Another new friend, Candy, treated me to a delicious Thai lunch and took me around the island. We went to Nu’uanu Pali State Park, where during the 1700’s Chief Kamehameha fought a decisive battle. He became Hawaii’s first king after driving more than 400 opposing troops over the edge of a cliff. Myra, yet another new friend, took me out on the town Saturday night. We went to a street fair, where we saw some unusual street performers and a fashion show; drank delicious vetiver tea; met Joy, a local artist who sells cool jewelry on Facebook; and listened to some lovely native Hawaiian music. The first group, Olamana, was very popular in the 1970’s, Myra insisted. The second, Kapena, continues to gain popularity.
My one-mile hike up Diamond Head crater ranks near the top of my favorites list. I experienced an absolutely stunning 360-degree view of the famous Waikiki coastline, as well as great views of the Pacific Ocean. This area (which was where parts of the hit show Lost was filmed) was formed from a single volcanic eruption 300,000 years ago. Diamond Head once served as both a lookout station and a lighthouse, and bonfires burned at the edge of the volcano. During World Wars I and II, Diamond Head served as a military observation point.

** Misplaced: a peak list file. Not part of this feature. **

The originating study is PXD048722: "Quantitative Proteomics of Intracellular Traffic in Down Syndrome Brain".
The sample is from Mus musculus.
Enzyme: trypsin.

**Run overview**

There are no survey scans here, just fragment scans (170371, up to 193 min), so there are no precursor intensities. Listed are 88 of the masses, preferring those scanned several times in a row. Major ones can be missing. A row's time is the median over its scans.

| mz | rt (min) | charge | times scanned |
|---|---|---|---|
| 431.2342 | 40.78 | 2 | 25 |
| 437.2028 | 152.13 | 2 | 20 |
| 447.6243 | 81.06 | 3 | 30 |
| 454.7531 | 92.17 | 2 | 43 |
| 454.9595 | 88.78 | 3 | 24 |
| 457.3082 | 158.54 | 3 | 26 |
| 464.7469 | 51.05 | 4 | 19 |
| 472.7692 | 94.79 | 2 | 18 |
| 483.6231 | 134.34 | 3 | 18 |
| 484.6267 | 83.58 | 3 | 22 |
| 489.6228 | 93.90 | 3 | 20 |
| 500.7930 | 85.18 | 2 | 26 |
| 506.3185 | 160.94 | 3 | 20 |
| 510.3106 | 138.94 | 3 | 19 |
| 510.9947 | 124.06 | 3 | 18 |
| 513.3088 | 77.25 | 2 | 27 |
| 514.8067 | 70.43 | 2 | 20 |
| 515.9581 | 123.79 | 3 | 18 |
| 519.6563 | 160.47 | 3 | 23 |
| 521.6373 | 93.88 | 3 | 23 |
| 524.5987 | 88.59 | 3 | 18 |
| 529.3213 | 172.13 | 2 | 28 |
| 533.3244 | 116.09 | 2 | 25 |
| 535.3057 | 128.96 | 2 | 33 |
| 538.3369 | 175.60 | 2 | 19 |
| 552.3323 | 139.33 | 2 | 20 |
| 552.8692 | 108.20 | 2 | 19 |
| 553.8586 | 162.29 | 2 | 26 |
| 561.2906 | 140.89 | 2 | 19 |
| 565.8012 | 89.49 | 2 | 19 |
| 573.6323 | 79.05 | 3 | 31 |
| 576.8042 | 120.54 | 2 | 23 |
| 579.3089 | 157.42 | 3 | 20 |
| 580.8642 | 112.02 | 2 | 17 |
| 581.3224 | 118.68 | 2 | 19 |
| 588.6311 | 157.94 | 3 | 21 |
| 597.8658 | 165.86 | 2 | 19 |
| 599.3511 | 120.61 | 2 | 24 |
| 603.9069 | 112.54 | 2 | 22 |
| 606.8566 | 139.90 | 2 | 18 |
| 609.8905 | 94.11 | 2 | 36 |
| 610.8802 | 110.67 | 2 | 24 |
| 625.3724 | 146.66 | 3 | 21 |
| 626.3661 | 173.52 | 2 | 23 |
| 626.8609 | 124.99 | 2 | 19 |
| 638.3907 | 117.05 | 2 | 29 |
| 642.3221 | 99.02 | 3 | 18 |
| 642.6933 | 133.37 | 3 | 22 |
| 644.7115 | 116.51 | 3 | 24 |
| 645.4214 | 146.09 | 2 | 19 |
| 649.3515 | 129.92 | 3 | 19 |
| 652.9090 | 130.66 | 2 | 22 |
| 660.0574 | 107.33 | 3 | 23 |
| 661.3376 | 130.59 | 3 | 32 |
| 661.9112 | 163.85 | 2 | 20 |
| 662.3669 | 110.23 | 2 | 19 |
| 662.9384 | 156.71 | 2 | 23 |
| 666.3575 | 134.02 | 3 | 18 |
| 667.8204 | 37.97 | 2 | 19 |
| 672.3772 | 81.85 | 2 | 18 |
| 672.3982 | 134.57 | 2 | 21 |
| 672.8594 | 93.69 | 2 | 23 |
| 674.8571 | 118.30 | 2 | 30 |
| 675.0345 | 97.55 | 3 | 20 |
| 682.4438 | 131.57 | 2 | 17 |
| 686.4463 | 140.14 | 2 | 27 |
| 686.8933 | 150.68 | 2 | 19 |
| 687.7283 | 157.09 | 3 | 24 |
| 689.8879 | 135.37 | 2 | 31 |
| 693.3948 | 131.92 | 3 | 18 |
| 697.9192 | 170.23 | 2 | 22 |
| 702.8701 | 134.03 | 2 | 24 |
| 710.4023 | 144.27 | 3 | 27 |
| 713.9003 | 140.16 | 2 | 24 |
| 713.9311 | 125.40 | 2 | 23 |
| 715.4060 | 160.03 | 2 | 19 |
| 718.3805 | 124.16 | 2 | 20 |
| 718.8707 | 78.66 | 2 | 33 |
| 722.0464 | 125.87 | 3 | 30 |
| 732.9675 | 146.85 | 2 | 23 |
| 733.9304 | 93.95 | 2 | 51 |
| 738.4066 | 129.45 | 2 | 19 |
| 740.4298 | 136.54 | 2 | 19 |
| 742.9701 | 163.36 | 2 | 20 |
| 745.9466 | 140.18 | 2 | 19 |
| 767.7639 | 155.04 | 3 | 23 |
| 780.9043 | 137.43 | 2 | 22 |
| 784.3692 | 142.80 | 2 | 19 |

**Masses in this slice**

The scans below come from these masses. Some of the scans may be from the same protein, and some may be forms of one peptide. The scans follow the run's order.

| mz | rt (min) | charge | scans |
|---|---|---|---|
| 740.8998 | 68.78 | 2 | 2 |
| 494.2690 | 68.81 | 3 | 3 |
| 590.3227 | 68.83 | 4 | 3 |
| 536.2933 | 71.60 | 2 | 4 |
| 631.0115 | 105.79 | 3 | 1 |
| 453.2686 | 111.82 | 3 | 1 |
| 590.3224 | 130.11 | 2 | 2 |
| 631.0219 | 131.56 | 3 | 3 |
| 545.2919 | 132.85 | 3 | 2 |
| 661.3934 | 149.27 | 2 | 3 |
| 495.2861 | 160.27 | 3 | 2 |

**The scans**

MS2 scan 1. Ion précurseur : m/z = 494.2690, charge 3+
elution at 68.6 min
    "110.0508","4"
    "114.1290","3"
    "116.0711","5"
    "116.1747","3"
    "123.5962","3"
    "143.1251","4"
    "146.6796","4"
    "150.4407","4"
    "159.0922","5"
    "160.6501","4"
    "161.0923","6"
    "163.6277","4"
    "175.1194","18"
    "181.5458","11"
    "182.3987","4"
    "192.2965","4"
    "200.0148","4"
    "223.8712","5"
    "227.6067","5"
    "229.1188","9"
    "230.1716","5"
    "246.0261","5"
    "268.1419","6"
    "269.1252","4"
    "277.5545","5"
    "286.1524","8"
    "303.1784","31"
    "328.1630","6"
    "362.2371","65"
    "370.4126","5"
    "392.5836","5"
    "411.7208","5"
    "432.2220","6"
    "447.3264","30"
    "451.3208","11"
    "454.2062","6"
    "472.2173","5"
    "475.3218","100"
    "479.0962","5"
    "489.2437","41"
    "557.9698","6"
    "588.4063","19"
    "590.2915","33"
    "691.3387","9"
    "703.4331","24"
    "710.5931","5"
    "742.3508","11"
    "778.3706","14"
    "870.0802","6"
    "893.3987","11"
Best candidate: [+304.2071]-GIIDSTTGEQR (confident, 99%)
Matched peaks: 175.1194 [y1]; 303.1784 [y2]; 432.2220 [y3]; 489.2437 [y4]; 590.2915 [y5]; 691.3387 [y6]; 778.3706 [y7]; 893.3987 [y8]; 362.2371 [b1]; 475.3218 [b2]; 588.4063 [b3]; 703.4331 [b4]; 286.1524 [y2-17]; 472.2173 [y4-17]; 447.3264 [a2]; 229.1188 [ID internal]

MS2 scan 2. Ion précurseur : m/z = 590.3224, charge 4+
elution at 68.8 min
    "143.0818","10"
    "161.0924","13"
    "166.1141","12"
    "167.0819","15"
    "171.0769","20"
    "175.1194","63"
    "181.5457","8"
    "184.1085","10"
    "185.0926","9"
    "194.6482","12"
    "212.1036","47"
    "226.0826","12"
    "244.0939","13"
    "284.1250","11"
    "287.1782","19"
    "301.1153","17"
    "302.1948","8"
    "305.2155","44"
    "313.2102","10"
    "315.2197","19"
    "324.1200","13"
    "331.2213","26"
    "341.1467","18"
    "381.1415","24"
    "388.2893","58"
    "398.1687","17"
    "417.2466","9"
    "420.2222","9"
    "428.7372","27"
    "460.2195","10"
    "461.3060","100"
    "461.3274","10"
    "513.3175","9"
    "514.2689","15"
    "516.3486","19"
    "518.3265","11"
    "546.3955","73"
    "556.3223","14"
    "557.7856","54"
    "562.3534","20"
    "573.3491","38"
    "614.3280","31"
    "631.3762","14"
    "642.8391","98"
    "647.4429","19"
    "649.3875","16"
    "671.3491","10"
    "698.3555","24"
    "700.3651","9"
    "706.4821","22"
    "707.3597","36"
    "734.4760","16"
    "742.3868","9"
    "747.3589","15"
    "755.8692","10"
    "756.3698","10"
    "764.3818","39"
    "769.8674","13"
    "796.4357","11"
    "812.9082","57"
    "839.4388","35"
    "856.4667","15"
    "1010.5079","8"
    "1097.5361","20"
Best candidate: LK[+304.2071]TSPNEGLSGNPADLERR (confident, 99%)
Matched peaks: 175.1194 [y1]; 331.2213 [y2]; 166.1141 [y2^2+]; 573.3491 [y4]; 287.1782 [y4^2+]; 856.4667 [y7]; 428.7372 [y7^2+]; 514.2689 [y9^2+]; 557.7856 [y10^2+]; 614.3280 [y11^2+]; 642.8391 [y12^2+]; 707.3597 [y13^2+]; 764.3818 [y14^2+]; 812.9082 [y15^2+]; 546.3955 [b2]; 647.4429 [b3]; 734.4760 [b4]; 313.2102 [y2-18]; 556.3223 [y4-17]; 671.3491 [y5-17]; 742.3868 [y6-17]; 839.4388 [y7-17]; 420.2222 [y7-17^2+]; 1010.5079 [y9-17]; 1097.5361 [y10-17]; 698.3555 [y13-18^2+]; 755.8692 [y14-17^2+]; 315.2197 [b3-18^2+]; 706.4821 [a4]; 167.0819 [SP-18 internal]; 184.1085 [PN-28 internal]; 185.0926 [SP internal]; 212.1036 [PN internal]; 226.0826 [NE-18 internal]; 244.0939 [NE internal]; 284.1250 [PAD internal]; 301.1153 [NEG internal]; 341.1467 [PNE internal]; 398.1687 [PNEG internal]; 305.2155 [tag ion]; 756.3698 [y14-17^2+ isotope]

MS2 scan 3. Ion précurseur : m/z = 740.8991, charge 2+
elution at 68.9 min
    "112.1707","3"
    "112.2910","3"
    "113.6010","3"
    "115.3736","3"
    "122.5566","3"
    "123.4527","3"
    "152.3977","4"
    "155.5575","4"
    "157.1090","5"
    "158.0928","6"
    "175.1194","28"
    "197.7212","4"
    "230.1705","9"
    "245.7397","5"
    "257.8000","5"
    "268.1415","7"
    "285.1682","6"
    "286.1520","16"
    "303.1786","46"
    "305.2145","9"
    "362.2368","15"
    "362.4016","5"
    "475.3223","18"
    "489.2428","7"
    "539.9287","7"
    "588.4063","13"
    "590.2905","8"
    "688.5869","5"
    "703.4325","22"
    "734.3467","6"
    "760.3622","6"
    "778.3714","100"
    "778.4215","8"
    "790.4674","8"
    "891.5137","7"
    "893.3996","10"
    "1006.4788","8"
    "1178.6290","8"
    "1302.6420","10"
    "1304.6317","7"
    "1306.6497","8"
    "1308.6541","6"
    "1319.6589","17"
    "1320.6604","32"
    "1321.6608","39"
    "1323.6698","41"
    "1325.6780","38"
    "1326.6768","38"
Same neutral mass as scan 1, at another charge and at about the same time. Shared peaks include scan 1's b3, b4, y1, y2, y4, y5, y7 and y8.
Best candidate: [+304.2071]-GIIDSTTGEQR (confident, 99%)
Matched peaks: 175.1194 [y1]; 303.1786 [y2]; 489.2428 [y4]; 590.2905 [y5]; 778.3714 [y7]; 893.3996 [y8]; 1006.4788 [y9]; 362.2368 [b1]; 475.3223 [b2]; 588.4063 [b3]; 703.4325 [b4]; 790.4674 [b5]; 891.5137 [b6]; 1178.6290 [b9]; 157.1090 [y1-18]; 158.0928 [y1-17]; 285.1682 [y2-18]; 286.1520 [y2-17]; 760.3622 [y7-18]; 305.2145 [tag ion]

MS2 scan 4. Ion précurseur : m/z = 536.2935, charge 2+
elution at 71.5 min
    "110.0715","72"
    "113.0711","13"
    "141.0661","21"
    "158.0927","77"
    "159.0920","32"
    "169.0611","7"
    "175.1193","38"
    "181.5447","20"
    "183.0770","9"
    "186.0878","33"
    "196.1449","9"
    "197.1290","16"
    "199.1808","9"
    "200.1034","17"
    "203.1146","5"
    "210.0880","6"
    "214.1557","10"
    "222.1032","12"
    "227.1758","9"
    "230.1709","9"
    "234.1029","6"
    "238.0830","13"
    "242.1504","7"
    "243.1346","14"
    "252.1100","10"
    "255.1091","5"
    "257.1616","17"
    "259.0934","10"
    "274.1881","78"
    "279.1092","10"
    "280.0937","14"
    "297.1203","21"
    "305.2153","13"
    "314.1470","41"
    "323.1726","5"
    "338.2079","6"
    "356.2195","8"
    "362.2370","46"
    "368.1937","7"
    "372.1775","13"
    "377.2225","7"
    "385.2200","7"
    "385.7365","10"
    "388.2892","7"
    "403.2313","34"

David, our Diamond Head tour guide, said the vast majority of plants aren’t native to Hawai’i, and the palm trees and coconuts were brought there during the ancient Polynesian migration. I checked and he’s right about the coconuts. But the rest? Not so much. One type of palm tree is quite native to the islands, and his claim that Oahu owes its beautiful beaches to Australia isn’t true, either. But the sand was shipped from California during the 1920’s and 30’s. (Any sand shipped from Australia was for construction purposes.)